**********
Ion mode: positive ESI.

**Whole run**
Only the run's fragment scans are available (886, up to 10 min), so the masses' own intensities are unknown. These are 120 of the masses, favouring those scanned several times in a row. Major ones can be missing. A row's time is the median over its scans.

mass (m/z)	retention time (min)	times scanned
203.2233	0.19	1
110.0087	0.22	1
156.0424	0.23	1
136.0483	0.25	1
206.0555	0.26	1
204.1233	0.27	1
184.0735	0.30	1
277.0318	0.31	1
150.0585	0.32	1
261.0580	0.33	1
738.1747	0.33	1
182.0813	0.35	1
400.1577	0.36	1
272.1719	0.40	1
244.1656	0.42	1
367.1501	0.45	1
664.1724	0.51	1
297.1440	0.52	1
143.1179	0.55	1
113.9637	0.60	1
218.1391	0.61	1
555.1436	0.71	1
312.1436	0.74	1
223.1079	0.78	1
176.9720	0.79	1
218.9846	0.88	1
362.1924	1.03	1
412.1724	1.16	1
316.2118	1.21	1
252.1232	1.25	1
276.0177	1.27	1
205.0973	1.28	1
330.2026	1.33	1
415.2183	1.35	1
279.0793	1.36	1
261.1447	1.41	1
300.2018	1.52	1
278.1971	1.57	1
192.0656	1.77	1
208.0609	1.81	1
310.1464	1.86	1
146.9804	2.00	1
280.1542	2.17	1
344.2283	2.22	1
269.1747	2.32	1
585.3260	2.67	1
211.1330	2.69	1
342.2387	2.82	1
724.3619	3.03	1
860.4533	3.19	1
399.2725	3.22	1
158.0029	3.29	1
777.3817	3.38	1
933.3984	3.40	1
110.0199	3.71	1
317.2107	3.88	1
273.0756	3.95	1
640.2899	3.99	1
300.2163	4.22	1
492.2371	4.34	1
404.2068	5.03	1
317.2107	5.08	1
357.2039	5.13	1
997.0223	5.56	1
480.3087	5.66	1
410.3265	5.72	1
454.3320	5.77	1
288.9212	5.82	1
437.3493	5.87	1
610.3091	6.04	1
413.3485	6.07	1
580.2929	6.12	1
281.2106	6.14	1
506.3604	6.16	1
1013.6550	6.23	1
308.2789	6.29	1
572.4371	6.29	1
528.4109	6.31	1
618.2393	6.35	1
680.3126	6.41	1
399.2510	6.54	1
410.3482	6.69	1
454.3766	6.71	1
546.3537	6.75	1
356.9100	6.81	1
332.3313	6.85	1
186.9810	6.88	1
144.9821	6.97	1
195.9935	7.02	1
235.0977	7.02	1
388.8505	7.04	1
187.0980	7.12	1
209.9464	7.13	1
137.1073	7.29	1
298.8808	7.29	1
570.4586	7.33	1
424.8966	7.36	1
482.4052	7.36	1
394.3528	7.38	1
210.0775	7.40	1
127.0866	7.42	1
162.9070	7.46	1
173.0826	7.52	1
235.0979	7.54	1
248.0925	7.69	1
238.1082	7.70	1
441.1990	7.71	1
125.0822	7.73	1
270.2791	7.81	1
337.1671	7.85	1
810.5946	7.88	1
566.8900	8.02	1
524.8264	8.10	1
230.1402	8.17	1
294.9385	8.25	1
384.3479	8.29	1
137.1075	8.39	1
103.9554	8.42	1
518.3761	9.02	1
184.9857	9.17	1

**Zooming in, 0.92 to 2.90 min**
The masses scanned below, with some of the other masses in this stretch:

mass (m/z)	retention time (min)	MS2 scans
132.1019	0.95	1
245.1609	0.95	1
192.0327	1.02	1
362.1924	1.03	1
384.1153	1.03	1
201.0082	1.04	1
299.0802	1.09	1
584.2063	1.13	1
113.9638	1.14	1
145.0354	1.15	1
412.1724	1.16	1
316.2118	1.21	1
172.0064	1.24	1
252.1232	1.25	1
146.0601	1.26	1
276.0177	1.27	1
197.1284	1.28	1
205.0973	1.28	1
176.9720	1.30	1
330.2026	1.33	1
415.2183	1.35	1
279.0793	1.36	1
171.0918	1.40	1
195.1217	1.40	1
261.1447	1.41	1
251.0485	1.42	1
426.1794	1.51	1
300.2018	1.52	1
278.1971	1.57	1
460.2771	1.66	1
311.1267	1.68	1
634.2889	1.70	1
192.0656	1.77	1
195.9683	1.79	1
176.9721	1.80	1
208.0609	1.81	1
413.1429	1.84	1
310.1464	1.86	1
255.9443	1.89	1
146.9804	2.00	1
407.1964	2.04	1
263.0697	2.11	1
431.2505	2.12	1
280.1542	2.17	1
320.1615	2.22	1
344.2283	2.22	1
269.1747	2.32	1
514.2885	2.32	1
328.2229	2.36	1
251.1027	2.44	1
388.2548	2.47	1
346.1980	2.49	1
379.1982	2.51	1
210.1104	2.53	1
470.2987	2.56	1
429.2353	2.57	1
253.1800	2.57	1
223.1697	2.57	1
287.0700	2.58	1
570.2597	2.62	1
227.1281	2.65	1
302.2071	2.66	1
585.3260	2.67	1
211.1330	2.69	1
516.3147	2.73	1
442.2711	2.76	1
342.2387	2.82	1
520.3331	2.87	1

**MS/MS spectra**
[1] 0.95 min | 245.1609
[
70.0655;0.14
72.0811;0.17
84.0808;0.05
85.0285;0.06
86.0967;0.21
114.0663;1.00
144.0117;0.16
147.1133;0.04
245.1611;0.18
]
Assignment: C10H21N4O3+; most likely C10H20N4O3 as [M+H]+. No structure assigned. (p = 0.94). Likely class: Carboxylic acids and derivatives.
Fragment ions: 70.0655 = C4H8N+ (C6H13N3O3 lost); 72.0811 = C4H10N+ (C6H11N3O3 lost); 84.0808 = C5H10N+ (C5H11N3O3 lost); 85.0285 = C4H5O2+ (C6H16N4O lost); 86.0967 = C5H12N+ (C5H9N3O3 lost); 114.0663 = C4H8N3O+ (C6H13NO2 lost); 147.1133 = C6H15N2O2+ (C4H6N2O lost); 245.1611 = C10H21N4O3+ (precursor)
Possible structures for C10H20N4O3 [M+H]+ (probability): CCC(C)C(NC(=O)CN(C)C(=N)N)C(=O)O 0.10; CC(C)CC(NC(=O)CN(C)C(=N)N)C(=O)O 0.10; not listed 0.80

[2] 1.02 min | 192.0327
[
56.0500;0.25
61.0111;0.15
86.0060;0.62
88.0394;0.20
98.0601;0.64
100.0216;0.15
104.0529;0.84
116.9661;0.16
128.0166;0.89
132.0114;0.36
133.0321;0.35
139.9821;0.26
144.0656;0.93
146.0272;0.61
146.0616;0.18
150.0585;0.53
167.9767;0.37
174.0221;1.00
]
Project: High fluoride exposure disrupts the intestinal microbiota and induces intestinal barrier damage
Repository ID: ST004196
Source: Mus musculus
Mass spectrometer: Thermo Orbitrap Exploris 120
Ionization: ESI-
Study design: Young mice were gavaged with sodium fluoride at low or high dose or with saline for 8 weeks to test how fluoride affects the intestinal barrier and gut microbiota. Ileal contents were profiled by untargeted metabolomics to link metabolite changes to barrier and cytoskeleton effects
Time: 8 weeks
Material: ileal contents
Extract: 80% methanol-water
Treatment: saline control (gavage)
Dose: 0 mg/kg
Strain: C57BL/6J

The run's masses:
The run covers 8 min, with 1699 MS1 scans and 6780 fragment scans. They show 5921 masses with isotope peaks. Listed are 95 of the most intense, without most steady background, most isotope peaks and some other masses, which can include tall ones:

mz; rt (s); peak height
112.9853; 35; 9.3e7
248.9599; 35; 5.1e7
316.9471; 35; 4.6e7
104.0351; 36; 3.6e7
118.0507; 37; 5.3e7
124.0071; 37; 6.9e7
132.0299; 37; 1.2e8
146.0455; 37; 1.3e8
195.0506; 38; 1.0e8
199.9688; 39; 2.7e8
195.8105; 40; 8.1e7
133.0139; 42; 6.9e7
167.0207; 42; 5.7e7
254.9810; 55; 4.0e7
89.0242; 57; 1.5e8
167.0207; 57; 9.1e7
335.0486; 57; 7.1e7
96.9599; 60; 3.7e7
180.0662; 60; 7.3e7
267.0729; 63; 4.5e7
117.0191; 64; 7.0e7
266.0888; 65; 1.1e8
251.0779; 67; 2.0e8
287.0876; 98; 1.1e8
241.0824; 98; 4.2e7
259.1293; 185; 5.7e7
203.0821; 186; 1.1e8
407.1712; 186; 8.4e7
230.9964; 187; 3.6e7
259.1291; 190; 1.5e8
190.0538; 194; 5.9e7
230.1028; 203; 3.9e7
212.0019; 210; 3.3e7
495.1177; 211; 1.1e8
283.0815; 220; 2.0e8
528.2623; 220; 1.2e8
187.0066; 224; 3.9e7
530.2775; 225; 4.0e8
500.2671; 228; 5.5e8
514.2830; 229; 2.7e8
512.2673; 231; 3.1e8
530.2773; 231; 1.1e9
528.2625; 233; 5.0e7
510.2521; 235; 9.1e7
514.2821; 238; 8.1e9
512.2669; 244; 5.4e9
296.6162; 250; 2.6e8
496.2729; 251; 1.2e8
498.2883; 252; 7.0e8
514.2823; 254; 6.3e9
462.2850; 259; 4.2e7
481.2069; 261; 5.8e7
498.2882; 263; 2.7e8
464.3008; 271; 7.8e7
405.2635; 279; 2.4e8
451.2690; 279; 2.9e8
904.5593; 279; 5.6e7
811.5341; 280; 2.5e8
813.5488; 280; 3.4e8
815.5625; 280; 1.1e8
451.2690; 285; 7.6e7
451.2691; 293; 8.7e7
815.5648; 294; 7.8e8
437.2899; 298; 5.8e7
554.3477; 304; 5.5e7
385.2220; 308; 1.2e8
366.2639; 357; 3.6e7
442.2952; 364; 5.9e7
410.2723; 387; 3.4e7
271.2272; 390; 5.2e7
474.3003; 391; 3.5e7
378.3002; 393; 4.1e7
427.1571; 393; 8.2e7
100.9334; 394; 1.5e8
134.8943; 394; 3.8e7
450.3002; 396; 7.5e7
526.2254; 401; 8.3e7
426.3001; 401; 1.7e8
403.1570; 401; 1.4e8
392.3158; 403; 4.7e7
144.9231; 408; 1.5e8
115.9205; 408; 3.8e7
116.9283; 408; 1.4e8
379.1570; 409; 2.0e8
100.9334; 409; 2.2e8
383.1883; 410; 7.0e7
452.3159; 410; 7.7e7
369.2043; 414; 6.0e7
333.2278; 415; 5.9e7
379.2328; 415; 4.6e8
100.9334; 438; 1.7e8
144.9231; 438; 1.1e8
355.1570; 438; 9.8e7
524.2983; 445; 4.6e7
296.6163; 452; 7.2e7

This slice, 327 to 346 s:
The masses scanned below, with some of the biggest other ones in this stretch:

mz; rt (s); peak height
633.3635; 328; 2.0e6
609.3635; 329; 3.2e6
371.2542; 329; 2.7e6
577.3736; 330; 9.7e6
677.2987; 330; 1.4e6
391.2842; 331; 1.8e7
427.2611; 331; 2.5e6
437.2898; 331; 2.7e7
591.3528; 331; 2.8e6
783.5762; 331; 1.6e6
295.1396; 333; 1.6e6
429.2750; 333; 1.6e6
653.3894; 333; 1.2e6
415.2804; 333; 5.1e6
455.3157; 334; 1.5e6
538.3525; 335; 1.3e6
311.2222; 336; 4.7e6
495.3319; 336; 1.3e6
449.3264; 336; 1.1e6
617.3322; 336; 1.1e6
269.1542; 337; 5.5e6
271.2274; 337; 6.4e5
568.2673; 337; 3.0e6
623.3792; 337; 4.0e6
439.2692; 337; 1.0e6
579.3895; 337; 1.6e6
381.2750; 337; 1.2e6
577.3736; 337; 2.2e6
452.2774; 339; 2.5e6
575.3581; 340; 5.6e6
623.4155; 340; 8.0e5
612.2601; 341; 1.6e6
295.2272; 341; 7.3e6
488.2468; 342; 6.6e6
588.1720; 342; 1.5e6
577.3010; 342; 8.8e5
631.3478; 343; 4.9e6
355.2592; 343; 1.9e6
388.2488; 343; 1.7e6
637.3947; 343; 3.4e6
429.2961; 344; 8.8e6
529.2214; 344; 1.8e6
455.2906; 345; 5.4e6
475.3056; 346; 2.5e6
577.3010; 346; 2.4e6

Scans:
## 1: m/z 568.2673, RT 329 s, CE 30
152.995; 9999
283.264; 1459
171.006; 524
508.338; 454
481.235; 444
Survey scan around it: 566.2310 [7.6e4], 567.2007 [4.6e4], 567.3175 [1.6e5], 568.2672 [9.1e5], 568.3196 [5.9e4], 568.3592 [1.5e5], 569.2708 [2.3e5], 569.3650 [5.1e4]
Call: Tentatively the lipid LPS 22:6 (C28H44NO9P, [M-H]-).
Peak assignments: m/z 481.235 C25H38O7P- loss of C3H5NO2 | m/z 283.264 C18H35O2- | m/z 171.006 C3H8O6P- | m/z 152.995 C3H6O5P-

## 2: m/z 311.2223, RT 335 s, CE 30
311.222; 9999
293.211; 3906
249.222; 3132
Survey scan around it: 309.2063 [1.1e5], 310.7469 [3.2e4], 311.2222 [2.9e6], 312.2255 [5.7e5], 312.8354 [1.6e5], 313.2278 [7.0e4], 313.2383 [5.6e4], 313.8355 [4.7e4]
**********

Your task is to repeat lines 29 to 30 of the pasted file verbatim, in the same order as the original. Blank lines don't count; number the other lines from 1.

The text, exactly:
176.9720	0.79	1
218.9846	0.88	1